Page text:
COVAXIN: Human Trials Of India’s First COVID-19 Vaccine Begin Today At AIIMS, Delhi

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NEW DELHI: India’s first coronavirus vaccine COVAXIN human trials are beginning today at the All India Institute of Medical Science (AIIMS), Delhi after its Ethics Committee gave its nod.

COVAXIN is an indigenously developed COVID-19 vaccine candidate following which country’s premier hospital is all set to begin the exercise by enrolling healthy volunteers.

The country’s top drug regulator Drug Controller General of India (DCGI) had recently given a green signal for human clinical trials for COVID-19 vaccine candidate Covaxin, which has been developed by the Hyderabad-based Bharat Biotech in collaboration with the ICMR and the National Institute of Virology (NIV).

How to participate in human trials of COVAXIN

Anybody willing to participate in the trial can send an email to [email protected] or an SMS to or call on 7428847499, he said. The institute may also put up these contact details on its website.

The DCGI has permitted two vaccines — one developed by the Bharat Biotech in collaboration with the ICMR and another one by Zydas Cadila Healthcare Ltd to go in for phase I and II human clinical trials.

The two vaccine candidates have undergone successful toxicity studies in rats, mice and rabbits and these data was submitted to DCGI following which both got clearance to start the early phase human trials early this month.

Approximately 1,000 human volunteers would be participating in the exercise for each of the two indigenously developed vaccine candidates, he had said.

The first phase of clinical trials will involve around 300 people, and the subsequent phase will add another 700, according to the earmarked hospitals.

Bharat Biotech produces billions of vaccine doses fighting infections including rotavirus and hepatitis. In 2015, the manufacturer produced the first India-made rotavirus vaccine priced at $1 (€0.89) a dose and now part of the World Health Organization’s immunization program.


  • AIIMS-Delhi is among the 12 sites selected by the Indian Council for Medical Research (ICMR) for conducting phase I and II human trials of Covaxin.
  • In phase I, the vaccine would be tested on 375 volunteers and a maximum of 100 of them would be from AIIMS.
  • Healthy volunteers having no comorbid conditions and without a history of COVID-19, aged more than 18 years and less than 55 years, would be eligible to participate in the randomised, double-blind, placebo-controlled clinical trial.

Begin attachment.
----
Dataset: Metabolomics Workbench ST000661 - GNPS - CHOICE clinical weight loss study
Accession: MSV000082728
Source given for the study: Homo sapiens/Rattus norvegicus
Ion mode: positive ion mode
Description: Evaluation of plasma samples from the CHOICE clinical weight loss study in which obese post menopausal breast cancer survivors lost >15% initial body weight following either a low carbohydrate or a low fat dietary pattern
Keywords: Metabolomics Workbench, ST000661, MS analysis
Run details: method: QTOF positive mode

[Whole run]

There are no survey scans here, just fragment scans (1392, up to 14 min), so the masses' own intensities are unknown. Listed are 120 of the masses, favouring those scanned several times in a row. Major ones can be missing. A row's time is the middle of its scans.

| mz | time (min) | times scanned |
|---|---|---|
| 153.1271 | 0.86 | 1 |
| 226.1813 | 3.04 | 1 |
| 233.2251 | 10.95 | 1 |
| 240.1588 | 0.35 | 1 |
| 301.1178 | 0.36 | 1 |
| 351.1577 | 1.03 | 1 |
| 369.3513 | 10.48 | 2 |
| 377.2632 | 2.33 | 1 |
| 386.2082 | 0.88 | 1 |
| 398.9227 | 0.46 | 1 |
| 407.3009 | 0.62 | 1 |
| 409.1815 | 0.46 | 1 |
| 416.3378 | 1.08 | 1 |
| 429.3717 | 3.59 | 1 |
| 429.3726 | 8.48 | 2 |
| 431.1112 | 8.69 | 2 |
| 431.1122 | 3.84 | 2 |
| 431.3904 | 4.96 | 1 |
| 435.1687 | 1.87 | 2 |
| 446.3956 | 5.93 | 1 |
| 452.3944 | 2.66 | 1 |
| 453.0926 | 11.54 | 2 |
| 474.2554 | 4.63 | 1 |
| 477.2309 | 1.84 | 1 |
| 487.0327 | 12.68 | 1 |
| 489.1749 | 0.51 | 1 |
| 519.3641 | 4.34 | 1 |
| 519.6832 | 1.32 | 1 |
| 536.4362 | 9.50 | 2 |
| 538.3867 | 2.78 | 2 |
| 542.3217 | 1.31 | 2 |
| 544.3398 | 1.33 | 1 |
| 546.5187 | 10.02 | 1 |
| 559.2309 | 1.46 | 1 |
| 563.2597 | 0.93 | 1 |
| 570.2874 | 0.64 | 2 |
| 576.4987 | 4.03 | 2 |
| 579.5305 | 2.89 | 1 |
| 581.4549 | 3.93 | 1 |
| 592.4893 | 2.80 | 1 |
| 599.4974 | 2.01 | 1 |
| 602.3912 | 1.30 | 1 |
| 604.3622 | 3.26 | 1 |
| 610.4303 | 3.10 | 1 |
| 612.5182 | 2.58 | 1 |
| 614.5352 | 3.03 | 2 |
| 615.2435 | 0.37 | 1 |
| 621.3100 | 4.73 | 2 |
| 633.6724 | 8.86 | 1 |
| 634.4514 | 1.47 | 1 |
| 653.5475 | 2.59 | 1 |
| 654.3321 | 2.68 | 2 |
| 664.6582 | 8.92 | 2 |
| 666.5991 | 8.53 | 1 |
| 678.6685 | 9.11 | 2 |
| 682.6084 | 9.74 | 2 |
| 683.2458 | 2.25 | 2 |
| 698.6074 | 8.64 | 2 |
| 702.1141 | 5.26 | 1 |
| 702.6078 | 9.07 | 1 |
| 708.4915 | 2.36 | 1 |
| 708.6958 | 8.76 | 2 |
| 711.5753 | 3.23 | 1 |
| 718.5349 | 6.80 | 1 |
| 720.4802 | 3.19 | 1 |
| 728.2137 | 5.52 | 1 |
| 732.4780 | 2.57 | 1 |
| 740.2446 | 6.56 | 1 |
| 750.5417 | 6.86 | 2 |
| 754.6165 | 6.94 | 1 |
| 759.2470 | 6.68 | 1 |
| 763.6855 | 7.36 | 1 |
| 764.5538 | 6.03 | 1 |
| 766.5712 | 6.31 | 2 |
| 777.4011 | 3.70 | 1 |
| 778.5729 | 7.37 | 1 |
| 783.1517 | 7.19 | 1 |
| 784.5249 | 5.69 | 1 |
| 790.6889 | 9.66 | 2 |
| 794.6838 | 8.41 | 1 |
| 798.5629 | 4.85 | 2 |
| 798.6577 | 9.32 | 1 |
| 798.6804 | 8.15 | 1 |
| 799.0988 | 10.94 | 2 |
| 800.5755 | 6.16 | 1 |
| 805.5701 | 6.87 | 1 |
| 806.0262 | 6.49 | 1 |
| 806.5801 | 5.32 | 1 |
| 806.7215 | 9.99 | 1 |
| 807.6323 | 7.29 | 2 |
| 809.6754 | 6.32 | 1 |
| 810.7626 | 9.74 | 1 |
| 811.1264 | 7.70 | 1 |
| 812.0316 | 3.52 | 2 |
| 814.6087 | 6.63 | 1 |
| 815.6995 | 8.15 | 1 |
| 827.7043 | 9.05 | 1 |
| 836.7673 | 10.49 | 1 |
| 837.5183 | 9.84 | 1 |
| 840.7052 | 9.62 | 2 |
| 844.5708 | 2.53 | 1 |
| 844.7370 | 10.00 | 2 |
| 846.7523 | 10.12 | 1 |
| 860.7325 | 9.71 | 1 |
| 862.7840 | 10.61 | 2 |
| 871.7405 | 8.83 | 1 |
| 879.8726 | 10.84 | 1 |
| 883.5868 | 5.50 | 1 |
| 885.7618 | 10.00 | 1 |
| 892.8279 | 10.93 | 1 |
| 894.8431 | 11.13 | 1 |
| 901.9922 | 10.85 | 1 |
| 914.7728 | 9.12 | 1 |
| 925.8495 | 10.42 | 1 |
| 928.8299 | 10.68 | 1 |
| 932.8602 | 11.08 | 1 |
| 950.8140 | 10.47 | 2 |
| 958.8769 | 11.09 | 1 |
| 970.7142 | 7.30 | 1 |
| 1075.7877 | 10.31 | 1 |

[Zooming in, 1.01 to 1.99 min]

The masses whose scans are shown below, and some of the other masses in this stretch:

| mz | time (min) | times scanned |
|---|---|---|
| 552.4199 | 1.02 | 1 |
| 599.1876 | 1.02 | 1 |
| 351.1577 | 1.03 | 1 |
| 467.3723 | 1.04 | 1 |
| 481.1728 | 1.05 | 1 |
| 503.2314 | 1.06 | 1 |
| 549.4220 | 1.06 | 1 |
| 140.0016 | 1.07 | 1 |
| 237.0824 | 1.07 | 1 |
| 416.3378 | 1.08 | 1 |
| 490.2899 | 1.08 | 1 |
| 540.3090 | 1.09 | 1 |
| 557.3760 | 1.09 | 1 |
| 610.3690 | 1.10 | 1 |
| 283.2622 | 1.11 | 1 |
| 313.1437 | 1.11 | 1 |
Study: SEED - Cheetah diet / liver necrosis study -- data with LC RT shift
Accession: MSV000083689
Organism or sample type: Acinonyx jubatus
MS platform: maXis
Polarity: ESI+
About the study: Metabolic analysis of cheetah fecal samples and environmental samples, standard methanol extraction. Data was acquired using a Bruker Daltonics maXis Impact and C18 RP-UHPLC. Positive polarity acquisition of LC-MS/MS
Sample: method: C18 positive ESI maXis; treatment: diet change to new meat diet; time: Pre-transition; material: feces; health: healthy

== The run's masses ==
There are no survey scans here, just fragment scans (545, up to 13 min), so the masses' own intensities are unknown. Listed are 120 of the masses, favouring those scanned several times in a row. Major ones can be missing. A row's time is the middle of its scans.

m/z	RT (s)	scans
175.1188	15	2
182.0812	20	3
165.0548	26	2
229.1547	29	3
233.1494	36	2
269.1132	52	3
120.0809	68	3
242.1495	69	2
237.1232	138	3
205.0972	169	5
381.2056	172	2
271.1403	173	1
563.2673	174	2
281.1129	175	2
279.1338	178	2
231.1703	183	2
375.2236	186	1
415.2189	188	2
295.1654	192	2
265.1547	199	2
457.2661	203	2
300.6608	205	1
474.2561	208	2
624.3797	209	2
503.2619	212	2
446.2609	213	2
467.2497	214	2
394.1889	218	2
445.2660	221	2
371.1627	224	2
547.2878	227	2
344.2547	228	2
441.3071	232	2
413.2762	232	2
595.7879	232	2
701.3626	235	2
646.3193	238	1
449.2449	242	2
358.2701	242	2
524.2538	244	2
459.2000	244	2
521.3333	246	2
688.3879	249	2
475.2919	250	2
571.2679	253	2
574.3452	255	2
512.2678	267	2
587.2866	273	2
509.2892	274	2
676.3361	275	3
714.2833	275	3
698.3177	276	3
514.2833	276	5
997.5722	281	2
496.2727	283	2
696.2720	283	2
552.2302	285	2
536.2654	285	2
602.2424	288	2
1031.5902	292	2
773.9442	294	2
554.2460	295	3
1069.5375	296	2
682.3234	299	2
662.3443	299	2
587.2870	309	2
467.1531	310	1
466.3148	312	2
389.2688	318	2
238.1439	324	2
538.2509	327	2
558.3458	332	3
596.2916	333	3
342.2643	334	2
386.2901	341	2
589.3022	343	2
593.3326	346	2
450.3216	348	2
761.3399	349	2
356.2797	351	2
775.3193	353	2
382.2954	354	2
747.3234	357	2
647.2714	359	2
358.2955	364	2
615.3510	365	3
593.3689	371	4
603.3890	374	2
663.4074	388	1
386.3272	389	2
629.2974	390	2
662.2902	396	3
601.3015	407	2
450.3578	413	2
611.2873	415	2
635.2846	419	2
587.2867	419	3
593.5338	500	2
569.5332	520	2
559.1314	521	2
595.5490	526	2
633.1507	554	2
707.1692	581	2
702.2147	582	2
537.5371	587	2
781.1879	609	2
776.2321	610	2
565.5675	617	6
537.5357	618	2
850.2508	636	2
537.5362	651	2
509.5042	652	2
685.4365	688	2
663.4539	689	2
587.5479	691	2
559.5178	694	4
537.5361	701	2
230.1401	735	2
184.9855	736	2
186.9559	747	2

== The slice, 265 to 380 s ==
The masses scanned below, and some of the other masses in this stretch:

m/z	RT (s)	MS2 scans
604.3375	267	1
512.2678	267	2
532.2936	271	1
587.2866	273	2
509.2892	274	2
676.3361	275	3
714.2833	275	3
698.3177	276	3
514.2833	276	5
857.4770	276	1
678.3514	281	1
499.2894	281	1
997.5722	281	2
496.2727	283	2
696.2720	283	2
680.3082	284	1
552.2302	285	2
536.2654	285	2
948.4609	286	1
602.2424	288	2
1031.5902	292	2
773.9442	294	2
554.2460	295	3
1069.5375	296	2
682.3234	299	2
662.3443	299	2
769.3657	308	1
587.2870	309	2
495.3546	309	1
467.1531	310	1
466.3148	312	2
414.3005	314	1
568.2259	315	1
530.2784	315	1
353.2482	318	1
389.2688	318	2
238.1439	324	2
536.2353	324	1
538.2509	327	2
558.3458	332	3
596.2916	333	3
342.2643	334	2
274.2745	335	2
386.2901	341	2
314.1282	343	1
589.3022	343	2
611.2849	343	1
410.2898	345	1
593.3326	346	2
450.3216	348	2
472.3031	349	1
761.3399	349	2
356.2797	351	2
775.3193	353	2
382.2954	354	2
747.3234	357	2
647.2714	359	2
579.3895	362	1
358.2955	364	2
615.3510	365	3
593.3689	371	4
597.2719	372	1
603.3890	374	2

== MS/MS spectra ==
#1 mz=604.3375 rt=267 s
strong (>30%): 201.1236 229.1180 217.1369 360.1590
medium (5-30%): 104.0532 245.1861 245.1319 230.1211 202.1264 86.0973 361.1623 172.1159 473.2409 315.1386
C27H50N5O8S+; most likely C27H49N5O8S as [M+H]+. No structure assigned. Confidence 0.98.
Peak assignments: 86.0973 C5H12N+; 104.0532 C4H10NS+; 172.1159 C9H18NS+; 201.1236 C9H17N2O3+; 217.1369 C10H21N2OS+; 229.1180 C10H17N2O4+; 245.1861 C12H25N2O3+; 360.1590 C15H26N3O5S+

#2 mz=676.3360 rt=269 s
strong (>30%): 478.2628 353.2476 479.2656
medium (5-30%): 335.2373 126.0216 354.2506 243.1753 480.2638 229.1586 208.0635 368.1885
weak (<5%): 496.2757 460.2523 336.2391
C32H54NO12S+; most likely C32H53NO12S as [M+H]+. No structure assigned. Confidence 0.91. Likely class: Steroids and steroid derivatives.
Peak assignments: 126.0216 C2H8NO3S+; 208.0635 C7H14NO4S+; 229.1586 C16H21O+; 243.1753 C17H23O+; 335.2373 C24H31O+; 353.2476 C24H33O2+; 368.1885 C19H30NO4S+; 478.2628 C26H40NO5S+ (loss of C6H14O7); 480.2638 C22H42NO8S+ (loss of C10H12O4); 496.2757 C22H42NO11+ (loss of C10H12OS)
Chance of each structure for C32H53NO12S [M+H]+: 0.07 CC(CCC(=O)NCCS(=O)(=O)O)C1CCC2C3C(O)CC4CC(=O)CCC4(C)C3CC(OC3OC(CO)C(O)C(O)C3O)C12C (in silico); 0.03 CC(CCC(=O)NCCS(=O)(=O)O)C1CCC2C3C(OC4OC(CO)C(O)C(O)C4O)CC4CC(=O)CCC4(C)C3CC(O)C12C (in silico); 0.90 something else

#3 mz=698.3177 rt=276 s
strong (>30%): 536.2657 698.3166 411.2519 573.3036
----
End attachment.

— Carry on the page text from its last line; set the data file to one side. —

• A few volunteers have already registered for the trial. AIIMS will start the screening of the individuals and evaluate their health condition from Monday (today) onwards before vaccinating them.
  • COVID-19 vaccine candidate Covaxin, developed by the Hyderabad-based Bharat Biotech in collaboration with the ICMR and the National Institute of Virology (NIV), had recently got the nod for human clinical trials from the Drugs Controller General of India (DCGI).
  • Noting that this was the first indigenous vaccine being developed by India, ICMR Director-General Dr Balram Bhargava in a letter to principal investigators of the 12 sites recently had asked them to fast-track the human clinical trial approvals stating it is one of the “top priority projects which is being monitored at the top-most level of the government”.
  • The trials have so far started in AIIMS, Patna and some more sites.

Vaccine development takes place in phased clinical trials, each with more test subjects to determine if a vaccine candidate produces the desired antibody response with a correspondingly low level of side effects.

A global race is underway to develop and mass-produce an effective vaccine against SARS-CoV-2.

There are more than 100 vaccine candidates in pre-clinical development by pharmaceutical companies, academic institutions, government agencies, and others.

According to the WHO, as of July 7, there are 17 vaccine candidates undergoing clinical trials in several countries. Although governments are pre-ordering billions of doses of promising candidates, no vaccine is expected to be approved for use over the next several months.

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